Everyone feels sad sometimes, just like everyone can feel joyful, proud, angry and plenty of other emotions. In other words, everyone has feelings, and those feelings are always changing. Sometimes we feel happy and sometimes we feel sad, whatever the feeling, it is real and part of living.
When we talk about sadness, we use different words like hurt, agony, sorrow, anguish, broken heart, dejection, dismay, homesickness, distress, unhappiness and more. All these emotions are a response to a negative situation.
Sadness is also often a result of another feeling, such as hopelessness, anxiety, anger, stress, guilt or grief. Sometimes, the other feeling may be so strong that you don’t realize you are sad.
So what does sadness feel like? It may change how you feel physically, perhaps you have a headache or a stomachache, or you can’t sleep.
Sadness may also change how you feel emotionally. Perhaps you are teary, grumpy, bored or frustrated, or just keen to avoid other people, but recognizing your sadness, and understanding that it is okay to feel sad, is a sign of a stable sense of wellbeing.
When you face these situations, you may have negative or unhelpful thoughts about your sadness, and those thoughts can make you feel worse.
Feeling better can involve taking one step or many. It may happen quickly or over a long time. Just remember that emotions ebb and flow, and you can move through sadness to a more positive emotion. First, acknowledge that you are feeling sad, then, look at ways to deal with your sadness.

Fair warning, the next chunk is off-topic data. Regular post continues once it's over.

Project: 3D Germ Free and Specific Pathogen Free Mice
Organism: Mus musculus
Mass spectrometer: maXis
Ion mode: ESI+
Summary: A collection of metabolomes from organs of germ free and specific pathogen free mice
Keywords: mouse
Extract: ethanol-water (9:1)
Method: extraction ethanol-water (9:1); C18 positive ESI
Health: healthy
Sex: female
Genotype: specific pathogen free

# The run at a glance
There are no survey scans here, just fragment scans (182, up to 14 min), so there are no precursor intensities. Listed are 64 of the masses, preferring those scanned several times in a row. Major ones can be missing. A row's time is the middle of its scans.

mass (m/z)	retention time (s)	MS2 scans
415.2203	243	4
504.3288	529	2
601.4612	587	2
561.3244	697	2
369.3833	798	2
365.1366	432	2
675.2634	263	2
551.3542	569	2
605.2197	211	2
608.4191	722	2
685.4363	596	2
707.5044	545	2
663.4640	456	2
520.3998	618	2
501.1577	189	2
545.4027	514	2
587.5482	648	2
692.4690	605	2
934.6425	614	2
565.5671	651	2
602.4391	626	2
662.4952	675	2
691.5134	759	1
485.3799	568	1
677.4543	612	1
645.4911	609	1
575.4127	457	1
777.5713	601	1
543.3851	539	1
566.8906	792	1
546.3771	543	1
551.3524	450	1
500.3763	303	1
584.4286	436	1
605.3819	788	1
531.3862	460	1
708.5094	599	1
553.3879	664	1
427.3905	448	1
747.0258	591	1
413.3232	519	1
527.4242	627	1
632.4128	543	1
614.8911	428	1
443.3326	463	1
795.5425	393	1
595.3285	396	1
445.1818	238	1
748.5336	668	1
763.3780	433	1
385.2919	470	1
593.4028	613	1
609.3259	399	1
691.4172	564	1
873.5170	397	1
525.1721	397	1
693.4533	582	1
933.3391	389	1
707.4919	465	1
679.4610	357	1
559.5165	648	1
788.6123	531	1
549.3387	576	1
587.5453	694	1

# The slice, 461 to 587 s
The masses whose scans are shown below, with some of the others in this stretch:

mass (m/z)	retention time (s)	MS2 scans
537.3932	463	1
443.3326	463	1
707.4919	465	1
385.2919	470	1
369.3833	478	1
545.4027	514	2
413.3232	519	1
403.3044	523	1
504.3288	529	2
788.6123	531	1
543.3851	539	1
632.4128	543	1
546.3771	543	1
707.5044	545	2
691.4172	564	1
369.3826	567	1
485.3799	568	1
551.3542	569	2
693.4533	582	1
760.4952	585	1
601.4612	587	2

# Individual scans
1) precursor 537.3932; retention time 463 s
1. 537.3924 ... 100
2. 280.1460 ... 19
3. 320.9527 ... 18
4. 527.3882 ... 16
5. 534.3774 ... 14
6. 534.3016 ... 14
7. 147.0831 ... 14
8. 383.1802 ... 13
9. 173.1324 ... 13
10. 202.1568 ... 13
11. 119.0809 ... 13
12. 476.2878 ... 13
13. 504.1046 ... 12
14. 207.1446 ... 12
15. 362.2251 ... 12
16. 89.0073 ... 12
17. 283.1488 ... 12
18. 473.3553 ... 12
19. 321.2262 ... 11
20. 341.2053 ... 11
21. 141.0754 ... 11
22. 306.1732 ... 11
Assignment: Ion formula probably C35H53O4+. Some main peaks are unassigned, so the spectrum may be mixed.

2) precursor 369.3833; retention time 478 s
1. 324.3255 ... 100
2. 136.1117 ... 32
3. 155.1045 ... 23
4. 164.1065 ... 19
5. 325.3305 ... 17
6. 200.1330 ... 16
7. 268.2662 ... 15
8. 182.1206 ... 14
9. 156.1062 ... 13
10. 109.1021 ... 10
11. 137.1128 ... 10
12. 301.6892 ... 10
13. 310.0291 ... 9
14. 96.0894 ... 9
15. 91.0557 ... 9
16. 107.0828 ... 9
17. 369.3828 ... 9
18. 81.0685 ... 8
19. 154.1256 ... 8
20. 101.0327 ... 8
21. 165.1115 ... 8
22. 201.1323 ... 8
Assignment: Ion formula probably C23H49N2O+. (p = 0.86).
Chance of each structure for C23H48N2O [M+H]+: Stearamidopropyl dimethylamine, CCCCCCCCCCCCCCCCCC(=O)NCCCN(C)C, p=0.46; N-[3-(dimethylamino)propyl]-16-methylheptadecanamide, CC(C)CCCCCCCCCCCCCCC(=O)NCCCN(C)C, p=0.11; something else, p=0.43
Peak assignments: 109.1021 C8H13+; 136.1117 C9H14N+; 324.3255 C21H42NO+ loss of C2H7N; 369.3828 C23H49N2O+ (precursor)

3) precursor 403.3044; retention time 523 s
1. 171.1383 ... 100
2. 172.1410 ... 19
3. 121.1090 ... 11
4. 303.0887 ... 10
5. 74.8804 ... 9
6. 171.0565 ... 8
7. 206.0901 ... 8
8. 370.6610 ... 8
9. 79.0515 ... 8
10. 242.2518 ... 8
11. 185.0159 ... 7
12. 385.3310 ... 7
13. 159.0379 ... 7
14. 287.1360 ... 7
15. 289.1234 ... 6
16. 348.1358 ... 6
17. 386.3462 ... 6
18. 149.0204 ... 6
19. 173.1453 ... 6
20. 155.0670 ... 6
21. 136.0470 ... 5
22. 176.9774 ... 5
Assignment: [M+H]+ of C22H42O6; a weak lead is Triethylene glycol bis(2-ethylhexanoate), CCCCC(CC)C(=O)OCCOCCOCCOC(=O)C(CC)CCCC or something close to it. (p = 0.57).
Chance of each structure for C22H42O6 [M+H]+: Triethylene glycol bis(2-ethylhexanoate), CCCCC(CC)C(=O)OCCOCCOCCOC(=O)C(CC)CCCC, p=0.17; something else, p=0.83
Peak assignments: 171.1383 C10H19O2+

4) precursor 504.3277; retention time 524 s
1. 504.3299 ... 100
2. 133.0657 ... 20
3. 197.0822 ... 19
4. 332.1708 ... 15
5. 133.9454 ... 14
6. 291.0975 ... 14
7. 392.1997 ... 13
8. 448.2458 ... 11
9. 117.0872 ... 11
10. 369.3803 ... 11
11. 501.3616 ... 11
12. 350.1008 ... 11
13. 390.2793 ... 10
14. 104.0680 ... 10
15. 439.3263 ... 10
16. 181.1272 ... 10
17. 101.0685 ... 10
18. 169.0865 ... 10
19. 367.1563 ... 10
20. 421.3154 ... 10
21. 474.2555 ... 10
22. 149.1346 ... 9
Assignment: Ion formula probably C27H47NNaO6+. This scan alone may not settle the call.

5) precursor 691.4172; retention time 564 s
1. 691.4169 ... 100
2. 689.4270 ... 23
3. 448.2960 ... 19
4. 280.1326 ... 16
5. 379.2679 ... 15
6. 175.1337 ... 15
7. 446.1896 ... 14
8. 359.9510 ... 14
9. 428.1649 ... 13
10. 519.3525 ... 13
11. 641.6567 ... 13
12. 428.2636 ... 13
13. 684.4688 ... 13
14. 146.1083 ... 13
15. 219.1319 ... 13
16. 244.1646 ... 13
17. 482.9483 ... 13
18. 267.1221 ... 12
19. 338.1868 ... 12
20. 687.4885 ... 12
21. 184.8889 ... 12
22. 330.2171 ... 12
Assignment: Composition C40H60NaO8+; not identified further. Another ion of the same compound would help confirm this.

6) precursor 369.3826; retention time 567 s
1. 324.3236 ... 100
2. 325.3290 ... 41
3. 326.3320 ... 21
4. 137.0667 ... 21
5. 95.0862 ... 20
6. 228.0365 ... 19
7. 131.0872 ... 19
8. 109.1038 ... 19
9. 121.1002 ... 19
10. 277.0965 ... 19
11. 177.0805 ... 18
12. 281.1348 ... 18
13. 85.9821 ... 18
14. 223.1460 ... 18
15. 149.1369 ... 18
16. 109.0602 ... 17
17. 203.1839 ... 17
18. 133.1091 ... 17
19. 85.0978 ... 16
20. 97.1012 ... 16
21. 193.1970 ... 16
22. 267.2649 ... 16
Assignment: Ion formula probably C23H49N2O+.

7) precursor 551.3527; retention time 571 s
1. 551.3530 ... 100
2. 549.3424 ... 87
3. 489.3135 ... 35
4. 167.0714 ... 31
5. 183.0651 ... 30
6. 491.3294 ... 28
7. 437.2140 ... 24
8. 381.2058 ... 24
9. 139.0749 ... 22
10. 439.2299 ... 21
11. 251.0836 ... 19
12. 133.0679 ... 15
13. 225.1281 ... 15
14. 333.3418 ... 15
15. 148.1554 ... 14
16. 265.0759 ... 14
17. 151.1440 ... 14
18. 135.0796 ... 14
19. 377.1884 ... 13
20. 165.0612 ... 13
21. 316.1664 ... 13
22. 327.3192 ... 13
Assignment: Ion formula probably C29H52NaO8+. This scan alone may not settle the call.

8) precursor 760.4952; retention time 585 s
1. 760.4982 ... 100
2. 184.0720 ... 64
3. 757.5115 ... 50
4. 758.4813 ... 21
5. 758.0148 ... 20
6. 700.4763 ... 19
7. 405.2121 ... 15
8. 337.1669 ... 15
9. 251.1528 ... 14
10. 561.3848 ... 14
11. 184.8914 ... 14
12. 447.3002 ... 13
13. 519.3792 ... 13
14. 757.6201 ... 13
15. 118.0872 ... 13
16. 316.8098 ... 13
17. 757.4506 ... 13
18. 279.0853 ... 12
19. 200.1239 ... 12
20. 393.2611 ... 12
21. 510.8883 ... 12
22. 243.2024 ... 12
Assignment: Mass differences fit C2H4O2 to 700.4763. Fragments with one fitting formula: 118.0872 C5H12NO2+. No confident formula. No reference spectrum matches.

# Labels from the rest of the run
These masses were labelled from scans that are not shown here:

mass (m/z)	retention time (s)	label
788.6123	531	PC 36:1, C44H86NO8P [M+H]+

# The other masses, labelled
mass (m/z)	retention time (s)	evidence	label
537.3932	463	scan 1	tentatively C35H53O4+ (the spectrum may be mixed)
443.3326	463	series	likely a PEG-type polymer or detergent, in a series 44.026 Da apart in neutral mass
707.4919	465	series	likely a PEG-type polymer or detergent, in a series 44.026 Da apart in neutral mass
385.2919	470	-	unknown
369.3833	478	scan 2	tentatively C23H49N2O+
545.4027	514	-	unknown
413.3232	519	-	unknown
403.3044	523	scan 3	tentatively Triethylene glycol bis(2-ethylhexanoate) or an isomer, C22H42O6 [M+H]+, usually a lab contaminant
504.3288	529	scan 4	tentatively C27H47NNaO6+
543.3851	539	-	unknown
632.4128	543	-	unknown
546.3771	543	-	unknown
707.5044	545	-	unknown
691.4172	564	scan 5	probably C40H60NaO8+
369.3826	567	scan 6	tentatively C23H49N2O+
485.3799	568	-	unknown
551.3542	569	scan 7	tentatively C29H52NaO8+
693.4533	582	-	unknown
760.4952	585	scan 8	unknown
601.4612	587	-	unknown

Feeling sad does not mean you have depression, but if your mood starts to interrupt your life and how you function, then you may have become depressed. Key differences between sadness and clinical depression related to the cause for the change in mood and how long you have felt that way.
If your mood relates to a recent event, such as a relationship breakup, then you may well be feeling sadness. But if that breakup was months ago, or you can see no clear reason for your change in mood, you could be depressed, and it might be helpful for you to chat to your doctor about what’s causing you to feel the way you do.
Here are the differences between sadness and depression.
- is part of life’s regular ups and downs, but it is not constant
- is a common reaction to an upset or setback, and is usually not a cause for worry
- is interrupted by times of laughter and contentment
- is an emotion that can involve negative thoughts but does not usually involve suicidal thoughts.
- is a longer term feeling (more than two weeks) of severe sadness and other symptoms. These symptoms may include low energy, sleeplessness, pessimism, concentration problems, loss of hope, concentration problems, suicidal thoughts and appetite issues.
- has complicated causes, which may involve biological or genetic components. can lead to sleep disruption or significant weight change.
- is mentally painful and can be life-altering.